While commentators dispute whether websites are “property,” they generally agree that website sponsors maintain some proprietary interest in their websites and domain names. Websites are businesses, even if they don’t sell products or have a physical “storefront.” Website sponsors may commercialize their websites in indirect ways, such as through advertising revenue or by using their websites as marketing tools for other products or services. Accordingly, website sponsors should be liable to visitors if they fail to exercise reasonable care just as other business owners are liable to their invitees. Because publicly accessible websites invite all Internet users and benefit from viewer traffic, all visitors to publicly accessible sites should be considered invitees, even if they choose not to post or register with the website.

Prosser states that a possessor of business premises must “exercise the power of control or expulsion which his occupation of the premises gives him over the conduct of a third person who may be present, to prevent injury to the visitor at his hands,” but only where the possessor had “reason to believe . . . that the conduct of the other will be dangerous to the invitee.” The Restatement (Second) of Torts states:

A possessor of land who holds it open to the public for entry for his business purposes is subject to liability to members of the public while they are upon the land for such a purpose, for physical harm caused by the accidental, negligent, or intentionally harmful acts of third persons or animals, and by the failure of the possessor to exercise reasonable care to (a) discover that such acts are being done or are likely to be done, or (b) give warning adequate to enable the visitors to avoid the harm, or otherwise protect them against it.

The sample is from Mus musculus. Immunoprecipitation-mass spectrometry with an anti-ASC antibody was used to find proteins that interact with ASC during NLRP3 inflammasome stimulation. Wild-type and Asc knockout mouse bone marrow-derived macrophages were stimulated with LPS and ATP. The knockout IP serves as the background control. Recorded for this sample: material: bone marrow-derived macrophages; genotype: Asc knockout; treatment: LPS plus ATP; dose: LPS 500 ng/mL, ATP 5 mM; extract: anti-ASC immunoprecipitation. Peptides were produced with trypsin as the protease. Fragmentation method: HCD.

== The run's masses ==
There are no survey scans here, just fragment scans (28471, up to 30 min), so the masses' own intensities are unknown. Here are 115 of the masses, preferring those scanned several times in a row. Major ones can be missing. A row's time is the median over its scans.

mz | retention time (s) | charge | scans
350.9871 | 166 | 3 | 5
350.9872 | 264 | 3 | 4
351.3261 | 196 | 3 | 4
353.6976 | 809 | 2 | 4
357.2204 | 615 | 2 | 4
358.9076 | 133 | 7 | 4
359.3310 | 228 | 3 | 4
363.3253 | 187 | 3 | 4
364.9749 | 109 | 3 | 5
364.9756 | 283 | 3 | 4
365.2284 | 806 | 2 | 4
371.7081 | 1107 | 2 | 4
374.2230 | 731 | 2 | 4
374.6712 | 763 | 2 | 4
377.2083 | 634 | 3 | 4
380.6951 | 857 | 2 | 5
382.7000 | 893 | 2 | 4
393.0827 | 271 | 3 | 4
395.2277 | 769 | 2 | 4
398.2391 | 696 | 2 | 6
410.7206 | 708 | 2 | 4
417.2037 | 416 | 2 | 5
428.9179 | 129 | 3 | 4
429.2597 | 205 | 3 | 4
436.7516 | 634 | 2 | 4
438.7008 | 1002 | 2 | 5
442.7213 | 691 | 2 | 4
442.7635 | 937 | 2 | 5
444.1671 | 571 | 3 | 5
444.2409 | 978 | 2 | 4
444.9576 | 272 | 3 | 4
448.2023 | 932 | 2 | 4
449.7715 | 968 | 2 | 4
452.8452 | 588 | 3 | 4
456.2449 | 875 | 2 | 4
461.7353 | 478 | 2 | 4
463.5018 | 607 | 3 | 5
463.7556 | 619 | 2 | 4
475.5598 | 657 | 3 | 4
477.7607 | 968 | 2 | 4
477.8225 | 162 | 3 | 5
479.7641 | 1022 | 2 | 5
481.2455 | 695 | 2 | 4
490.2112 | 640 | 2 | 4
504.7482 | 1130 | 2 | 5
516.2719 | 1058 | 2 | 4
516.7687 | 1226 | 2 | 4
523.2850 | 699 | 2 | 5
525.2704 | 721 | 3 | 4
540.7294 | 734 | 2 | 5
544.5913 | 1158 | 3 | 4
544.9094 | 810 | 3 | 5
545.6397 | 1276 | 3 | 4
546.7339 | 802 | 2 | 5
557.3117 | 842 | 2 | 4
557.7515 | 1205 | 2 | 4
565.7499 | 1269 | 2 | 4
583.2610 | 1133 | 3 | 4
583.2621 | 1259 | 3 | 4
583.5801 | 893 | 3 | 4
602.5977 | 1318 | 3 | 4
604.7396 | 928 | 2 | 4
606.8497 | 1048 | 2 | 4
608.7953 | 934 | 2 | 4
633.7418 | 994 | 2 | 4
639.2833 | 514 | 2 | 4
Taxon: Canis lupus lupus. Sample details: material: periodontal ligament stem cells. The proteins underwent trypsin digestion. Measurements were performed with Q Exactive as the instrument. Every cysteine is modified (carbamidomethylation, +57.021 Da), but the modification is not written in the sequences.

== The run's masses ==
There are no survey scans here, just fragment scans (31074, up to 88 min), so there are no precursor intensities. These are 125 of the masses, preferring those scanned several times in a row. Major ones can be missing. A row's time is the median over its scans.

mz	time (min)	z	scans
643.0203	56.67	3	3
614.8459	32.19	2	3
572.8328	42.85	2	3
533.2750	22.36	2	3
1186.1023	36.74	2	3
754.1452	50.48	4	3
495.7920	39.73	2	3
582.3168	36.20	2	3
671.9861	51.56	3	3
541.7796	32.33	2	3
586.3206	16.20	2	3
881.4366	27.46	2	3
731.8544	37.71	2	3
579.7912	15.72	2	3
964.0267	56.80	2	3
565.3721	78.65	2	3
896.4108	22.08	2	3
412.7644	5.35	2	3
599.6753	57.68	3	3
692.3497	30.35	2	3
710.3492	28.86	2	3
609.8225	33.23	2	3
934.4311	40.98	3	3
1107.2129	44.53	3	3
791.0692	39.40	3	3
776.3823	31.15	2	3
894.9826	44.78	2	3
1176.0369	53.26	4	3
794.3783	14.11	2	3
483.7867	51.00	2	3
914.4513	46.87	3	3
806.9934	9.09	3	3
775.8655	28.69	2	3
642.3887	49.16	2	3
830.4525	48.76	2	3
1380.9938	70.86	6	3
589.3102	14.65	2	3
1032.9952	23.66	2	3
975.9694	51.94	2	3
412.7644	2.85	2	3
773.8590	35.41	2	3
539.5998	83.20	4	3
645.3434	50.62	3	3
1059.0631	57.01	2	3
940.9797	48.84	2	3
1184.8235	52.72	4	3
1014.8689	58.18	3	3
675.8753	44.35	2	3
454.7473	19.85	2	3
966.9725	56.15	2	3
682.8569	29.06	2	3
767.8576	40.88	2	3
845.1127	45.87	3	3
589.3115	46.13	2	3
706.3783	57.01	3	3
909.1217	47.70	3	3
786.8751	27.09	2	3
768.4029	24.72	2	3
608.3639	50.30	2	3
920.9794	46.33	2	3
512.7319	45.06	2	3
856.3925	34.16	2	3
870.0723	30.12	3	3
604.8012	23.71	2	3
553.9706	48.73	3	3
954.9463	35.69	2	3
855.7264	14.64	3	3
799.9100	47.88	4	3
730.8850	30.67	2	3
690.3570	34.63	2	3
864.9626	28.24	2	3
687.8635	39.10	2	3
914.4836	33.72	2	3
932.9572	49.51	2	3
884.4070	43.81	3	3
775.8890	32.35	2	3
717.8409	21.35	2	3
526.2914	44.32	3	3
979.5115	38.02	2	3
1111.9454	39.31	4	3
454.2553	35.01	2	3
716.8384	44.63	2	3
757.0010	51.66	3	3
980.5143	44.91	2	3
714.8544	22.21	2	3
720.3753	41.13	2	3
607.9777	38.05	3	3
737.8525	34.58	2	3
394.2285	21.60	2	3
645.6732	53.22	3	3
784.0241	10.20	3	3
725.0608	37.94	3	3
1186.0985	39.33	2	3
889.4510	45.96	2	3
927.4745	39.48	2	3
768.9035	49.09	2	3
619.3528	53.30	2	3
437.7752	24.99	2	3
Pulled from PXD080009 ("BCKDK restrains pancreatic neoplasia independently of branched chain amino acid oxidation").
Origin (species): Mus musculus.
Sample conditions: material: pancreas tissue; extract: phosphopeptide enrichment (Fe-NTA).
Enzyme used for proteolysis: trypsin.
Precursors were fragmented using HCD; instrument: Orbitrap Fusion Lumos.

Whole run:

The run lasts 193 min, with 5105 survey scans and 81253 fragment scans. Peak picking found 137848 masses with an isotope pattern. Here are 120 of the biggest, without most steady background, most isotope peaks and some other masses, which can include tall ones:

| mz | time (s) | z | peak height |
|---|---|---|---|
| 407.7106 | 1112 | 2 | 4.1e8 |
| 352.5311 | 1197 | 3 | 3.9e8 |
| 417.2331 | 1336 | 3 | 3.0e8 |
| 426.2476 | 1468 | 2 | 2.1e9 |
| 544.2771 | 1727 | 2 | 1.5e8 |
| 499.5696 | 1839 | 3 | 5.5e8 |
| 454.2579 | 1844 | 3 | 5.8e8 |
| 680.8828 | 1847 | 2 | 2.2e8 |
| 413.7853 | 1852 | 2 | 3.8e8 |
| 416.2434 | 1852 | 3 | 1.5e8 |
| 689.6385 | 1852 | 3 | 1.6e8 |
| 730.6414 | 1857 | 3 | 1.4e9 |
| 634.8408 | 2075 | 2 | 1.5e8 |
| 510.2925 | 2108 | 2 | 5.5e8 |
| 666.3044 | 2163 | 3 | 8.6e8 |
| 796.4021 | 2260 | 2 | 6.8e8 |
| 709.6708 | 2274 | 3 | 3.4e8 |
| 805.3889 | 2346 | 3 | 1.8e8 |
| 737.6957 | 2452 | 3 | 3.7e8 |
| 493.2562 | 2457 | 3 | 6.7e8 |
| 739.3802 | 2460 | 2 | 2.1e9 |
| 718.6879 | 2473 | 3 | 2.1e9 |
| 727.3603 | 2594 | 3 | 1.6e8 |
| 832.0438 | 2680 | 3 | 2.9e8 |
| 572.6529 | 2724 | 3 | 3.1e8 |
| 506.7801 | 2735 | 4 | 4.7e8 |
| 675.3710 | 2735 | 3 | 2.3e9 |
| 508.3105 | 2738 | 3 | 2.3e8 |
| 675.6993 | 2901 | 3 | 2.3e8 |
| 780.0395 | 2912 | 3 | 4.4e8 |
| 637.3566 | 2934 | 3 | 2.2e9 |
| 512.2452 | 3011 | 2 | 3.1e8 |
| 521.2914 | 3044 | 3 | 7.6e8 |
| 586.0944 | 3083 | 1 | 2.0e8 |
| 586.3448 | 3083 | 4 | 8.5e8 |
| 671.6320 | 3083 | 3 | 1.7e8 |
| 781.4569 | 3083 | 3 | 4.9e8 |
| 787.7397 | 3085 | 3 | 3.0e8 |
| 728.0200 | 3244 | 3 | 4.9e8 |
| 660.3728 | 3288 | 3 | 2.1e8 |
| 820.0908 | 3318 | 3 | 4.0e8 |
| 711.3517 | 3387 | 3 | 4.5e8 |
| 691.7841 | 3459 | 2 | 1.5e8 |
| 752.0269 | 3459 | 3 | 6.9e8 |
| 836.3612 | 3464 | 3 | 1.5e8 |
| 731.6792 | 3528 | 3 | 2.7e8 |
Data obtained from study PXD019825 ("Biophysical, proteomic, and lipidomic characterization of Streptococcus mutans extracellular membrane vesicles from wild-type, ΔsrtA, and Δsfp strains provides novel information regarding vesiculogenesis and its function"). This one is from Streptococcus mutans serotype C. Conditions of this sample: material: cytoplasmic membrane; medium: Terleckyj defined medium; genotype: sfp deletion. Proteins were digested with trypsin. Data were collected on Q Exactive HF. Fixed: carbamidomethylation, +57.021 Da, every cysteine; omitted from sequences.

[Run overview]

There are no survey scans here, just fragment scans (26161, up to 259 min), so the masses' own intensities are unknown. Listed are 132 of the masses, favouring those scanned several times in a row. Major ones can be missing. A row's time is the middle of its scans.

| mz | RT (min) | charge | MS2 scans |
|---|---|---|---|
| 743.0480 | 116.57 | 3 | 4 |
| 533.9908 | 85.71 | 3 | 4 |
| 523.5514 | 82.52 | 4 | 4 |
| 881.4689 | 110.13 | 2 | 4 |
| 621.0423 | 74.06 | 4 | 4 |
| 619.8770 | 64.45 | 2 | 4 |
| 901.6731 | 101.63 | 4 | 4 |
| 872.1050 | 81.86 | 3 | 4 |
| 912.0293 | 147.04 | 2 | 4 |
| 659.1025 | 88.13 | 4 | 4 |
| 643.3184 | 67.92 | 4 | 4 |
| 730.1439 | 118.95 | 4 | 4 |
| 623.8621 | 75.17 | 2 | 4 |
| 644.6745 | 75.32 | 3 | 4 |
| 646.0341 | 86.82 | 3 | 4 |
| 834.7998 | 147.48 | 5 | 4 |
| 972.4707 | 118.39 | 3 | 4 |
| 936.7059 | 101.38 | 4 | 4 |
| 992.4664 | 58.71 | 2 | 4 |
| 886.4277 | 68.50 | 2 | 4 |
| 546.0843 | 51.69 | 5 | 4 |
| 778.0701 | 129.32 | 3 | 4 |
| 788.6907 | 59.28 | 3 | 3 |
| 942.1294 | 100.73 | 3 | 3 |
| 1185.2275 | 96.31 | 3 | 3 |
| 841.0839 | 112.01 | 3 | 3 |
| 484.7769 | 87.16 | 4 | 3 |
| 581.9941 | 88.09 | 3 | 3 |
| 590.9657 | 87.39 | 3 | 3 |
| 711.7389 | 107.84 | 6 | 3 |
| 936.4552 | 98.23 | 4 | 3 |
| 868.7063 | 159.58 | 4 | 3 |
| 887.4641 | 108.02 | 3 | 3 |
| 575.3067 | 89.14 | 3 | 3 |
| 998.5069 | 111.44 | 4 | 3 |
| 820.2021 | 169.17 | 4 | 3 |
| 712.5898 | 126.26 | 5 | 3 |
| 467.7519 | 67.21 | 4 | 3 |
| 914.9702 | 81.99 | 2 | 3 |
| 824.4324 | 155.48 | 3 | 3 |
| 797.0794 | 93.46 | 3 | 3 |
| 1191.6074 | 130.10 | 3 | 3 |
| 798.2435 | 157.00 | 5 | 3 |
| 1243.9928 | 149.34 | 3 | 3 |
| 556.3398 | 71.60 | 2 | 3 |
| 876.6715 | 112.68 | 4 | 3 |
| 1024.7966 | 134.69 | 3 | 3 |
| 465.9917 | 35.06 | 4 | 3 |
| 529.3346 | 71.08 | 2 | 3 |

Courts have found proprietors liable even for nonphysical harm caused by third parties. In one case, the Supreme Court of Alabama held that a hotel could be liable for invasion of privacy based upon the actions of someone who was not an agent of the hotel. The plaintiffs in that case alleged that a “peeping Tom” had access to their room through holes in the wall. The Alabama Supreme Court held that “the proprietor of a hotel may . . . be held liable for the actions of a third party,” and stated that a jury could reasonably conclude that the hotel could have discovered and repaired the peeping holes through reasonable inspection.

Websites might not be physical storefronts, but that is no reason for a court to limit their business premises liability. Website sponsors benefit from and encourage activity on their website. Like traditional proprietors, they are in the best position to avoid harm caused by such activity.

Consequently, while websites are immune from liability as publishers under the Communications Decency Act, they should be liable as proprietors for a failure to exercise reasonable care to protect site visitors from foreseeable harm by cyber-harassers.

III. The Exercise of “Reasonable Care”

Websites can take several steps to demonstrate “reasonable care.” They can implement and enforce user guidelines. They can incorporate user-moderated controls into their websites, such as “Report Abuse” buttons. They can strip or threaten to strip a harasser of anonymity. They can expel abusive posters. Website sponsors would not be required to remove offending content upon request. But the website sponsor’s response—or nonresponse—to take down requests must be reasonable given the circumstances.

Conclusion

To acknowledge that a website has responsibilities to its visitors does not impose an undue burden upon websites; rather these obligations mirror the obligations that all business owners have in the conduct of their businesses. Given that a victim of cyber-harassment has no real remedy beyond appealing to the website, tort liability encourages websites to respond in a socially responsible manner without imposing an unrealistic duty to prescreen or censor materials.

Nancy Kim is an associate professor at California Western School of Law.

Preferred Citation: Nancy Kim, Imposing Tort Liability on Websites for Cyber-Harassment, 118 Yale L.J. Pocket Part 115 (2008), http://yalelawjournal.org/forum/imposing-tort-liability-on-websites-for-cyber-harassment.